6. In the combination dened in claim '45,said yielding means comprising a dash vpot device resisting the initial portion of movement of the device through said angular interval, together with spring means stressed by such initial portion of the movement and reacting to corn-plete the movement through said angular interval.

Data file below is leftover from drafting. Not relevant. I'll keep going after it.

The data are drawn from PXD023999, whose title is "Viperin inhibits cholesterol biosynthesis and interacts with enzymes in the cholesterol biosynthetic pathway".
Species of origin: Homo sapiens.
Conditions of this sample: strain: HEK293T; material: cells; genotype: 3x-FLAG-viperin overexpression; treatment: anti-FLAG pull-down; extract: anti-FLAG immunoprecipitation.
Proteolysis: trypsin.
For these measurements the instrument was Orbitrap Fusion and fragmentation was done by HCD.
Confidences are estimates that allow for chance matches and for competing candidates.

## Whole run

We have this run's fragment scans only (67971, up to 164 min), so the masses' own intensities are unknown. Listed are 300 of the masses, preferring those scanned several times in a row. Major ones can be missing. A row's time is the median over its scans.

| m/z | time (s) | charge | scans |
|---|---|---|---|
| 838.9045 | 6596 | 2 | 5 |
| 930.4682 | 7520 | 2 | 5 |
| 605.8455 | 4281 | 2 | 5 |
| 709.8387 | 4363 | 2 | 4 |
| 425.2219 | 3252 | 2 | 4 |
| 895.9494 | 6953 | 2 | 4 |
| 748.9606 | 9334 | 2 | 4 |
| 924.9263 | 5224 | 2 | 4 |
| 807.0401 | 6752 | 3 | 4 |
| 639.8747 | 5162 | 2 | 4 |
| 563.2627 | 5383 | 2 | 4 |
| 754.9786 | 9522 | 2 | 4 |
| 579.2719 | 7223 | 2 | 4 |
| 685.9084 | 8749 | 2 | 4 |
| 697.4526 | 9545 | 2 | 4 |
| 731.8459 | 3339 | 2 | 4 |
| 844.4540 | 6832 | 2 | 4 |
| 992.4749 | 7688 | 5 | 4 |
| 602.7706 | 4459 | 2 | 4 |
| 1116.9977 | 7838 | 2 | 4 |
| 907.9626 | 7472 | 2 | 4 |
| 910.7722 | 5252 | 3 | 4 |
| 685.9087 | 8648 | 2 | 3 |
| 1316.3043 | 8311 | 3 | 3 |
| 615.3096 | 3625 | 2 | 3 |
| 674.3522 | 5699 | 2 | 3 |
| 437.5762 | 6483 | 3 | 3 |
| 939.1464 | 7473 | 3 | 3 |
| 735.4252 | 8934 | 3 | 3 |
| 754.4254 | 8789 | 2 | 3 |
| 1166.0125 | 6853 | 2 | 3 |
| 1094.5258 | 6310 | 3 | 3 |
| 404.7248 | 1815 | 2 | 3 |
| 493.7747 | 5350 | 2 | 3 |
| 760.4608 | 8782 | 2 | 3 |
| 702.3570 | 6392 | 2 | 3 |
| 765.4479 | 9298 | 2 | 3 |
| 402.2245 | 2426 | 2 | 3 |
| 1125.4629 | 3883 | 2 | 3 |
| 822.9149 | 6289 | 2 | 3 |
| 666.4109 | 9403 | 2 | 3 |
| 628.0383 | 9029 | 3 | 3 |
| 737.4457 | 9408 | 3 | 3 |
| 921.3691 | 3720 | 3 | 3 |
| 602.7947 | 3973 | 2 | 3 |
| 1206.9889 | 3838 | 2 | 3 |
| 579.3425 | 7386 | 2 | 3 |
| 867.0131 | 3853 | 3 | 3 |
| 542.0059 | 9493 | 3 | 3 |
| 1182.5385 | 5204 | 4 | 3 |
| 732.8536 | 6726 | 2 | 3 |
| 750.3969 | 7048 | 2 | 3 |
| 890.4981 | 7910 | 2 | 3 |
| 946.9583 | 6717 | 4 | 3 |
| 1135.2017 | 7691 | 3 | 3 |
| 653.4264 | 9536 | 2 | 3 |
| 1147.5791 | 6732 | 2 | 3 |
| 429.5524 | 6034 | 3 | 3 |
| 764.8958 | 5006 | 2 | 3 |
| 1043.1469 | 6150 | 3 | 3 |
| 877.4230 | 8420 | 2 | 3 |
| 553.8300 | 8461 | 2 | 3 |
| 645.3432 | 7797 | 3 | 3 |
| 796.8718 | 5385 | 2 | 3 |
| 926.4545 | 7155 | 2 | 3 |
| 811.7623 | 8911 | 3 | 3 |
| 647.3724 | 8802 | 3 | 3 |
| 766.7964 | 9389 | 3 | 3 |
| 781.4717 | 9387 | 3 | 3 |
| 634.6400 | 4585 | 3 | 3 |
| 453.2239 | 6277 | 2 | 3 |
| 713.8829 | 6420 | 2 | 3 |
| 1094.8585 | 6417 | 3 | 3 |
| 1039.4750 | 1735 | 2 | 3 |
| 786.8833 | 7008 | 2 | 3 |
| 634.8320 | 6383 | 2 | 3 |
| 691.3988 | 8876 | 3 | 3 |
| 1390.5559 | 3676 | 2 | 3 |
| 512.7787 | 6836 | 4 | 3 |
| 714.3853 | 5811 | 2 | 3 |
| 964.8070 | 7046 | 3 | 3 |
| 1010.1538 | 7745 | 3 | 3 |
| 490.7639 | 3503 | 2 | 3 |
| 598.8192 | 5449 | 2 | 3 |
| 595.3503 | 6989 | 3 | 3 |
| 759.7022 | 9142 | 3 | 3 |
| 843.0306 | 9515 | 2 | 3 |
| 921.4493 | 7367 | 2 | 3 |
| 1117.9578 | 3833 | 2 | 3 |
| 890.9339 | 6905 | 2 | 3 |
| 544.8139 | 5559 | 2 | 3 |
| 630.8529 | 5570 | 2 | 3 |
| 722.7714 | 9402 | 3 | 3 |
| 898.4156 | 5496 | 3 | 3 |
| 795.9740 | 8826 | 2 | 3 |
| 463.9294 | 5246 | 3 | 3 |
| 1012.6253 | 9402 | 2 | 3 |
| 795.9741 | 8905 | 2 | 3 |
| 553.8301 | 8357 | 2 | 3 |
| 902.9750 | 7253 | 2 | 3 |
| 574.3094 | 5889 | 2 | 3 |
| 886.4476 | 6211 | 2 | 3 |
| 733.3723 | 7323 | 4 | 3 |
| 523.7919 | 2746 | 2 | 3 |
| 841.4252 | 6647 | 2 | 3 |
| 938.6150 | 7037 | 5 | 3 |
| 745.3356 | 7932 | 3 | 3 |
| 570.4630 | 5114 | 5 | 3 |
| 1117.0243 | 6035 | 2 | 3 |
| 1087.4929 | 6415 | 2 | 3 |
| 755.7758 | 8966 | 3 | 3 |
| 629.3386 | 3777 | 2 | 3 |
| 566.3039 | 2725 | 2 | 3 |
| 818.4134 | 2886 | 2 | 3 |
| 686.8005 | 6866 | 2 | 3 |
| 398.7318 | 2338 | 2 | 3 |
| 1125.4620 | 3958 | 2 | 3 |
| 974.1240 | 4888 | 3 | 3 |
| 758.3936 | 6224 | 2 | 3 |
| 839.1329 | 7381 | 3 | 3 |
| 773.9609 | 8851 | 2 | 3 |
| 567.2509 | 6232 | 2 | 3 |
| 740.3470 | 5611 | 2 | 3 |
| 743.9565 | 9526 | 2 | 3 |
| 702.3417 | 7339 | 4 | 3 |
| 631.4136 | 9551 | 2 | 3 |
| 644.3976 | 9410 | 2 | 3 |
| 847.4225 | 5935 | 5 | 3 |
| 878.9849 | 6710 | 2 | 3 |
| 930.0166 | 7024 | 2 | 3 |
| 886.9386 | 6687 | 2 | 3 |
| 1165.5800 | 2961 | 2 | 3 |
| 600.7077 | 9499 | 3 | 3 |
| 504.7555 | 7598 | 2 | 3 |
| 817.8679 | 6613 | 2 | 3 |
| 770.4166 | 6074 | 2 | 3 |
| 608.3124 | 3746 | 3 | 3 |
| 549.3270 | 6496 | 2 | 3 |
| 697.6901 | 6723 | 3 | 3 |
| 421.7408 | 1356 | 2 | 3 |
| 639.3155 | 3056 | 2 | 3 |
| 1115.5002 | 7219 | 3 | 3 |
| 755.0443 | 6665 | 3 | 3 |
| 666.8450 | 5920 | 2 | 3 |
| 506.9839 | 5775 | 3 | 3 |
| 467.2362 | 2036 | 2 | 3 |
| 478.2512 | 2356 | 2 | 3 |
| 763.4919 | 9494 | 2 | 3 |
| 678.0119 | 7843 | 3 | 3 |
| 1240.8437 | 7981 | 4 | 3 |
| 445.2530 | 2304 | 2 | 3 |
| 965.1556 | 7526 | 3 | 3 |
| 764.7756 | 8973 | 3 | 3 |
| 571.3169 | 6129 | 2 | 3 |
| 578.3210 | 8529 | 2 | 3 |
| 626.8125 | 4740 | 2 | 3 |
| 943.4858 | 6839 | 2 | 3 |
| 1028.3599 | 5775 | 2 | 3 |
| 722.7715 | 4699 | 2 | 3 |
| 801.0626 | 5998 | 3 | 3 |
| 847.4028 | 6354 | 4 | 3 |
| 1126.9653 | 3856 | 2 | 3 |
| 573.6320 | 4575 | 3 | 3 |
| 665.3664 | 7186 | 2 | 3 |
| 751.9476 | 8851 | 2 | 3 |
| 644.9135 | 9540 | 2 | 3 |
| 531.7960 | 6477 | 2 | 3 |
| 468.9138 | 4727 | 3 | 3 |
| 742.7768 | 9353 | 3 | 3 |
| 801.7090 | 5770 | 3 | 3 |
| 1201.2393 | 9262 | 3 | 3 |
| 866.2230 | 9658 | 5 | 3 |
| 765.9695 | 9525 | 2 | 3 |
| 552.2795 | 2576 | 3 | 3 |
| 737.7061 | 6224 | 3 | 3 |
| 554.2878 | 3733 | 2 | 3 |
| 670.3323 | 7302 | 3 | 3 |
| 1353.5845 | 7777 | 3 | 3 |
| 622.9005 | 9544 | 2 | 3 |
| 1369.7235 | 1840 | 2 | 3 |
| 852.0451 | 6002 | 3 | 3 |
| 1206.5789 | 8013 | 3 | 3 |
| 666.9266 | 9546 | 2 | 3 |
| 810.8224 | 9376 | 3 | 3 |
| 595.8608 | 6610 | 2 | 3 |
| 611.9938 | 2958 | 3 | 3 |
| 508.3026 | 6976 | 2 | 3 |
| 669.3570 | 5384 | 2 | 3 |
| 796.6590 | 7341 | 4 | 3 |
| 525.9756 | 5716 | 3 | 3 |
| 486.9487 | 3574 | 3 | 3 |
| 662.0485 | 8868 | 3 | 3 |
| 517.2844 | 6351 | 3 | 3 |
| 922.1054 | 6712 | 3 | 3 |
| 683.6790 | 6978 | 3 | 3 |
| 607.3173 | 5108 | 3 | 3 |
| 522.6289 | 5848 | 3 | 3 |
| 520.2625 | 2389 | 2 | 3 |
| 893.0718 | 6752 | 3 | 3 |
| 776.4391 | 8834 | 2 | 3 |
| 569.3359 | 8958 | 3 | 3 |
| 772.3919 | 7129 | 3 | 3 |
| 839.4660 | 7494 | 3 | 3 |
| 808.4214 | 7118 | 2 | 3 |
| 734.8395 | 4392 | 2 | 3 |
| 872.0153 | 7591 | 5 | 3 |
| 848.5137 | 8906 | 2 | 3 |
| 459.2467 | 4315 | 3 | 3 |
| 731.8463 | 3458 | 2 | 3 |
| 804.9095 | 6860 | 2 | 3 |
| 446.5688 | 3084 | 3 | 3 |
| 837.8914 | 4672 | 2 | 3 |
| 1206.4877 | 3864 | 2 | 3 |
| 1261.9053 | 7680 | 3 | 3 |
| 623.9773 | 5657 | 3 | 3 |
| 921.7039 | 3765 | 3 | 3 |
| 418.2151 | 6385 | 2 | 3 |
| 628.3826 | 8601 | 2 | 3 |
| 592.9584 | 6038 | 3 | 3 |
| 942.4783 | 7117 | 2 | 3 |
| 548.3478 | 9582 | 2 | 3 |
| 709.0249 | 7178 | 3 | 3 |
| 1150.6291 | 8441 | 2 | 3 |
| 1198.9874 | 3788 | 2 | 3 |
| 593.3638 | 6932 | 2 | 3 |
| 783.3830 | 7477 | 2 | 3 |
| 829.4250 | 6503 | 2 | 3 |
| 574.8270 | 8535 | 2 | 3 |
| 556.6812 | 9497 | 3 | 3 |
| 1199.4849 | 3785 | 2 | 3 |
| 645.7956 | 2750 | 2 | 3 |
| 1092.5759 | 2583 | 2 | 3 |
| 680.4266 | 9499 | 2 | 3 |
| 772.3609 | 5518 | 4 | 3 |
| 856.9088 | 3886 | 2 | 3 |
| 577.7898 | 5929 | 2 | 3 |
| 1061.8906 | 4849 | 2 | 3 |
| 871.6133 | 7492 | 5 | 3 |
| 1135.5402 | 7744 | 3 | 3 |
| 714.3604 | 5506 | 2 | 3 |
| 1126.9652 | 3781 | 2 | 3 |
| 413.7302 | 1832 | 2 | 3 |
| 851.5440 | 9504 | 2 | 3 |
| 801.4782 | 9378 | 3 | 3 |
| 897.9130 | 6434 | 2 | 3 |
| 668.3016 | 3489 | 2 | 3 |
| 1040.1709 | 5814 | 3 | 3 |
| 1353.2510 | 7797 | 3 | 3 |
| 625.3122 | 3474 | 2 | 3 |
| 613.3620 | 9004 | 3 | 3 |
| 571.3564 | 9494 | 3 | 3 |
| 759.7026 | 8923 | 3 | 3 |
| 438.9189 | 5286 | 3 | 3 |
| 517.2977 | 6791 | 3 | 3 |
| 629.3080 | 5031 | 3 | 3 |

7. In combination with the ball return 4runway oi a bowling alley, a ball retarder comprising a rotatable device Ajournaled at an axis adjacent the runway and including a plurality of yarms extending at equal angular intervals outwardly from .said axis in position 'to project successively into the path of a ball 'as Vthe device is rotatably adjusted about its axis, 'an 'adjustment equal to the angular interval between said arms serving to 4carry one arm from a position obstructing the path of the ball on the runway to 'a position clear of said path and to carry the next arm into ball" obstructing position and means yi'eldingly holding the device normally with one arm in ballobstructing position, one arm of said rotatable device rotatable :device rotating in one direction only j journaled at an axis adjacent 'the runway and including a plurality of arms extending at equal angular intervals 'outwardly 'from said ax'isjin positionito project successively into the path'of a ball as the device is 'rotatably adjusted about-fits axis, an adjustment equal fto the angular interval between-said arms serving to carry one arm from aposfition obstructing the path of the ball on the runway to a 'position clear of 'said path 4and ito carry the next farm into `ball obstructing position, -saidrunway being 'Provi'fled with "humpinl: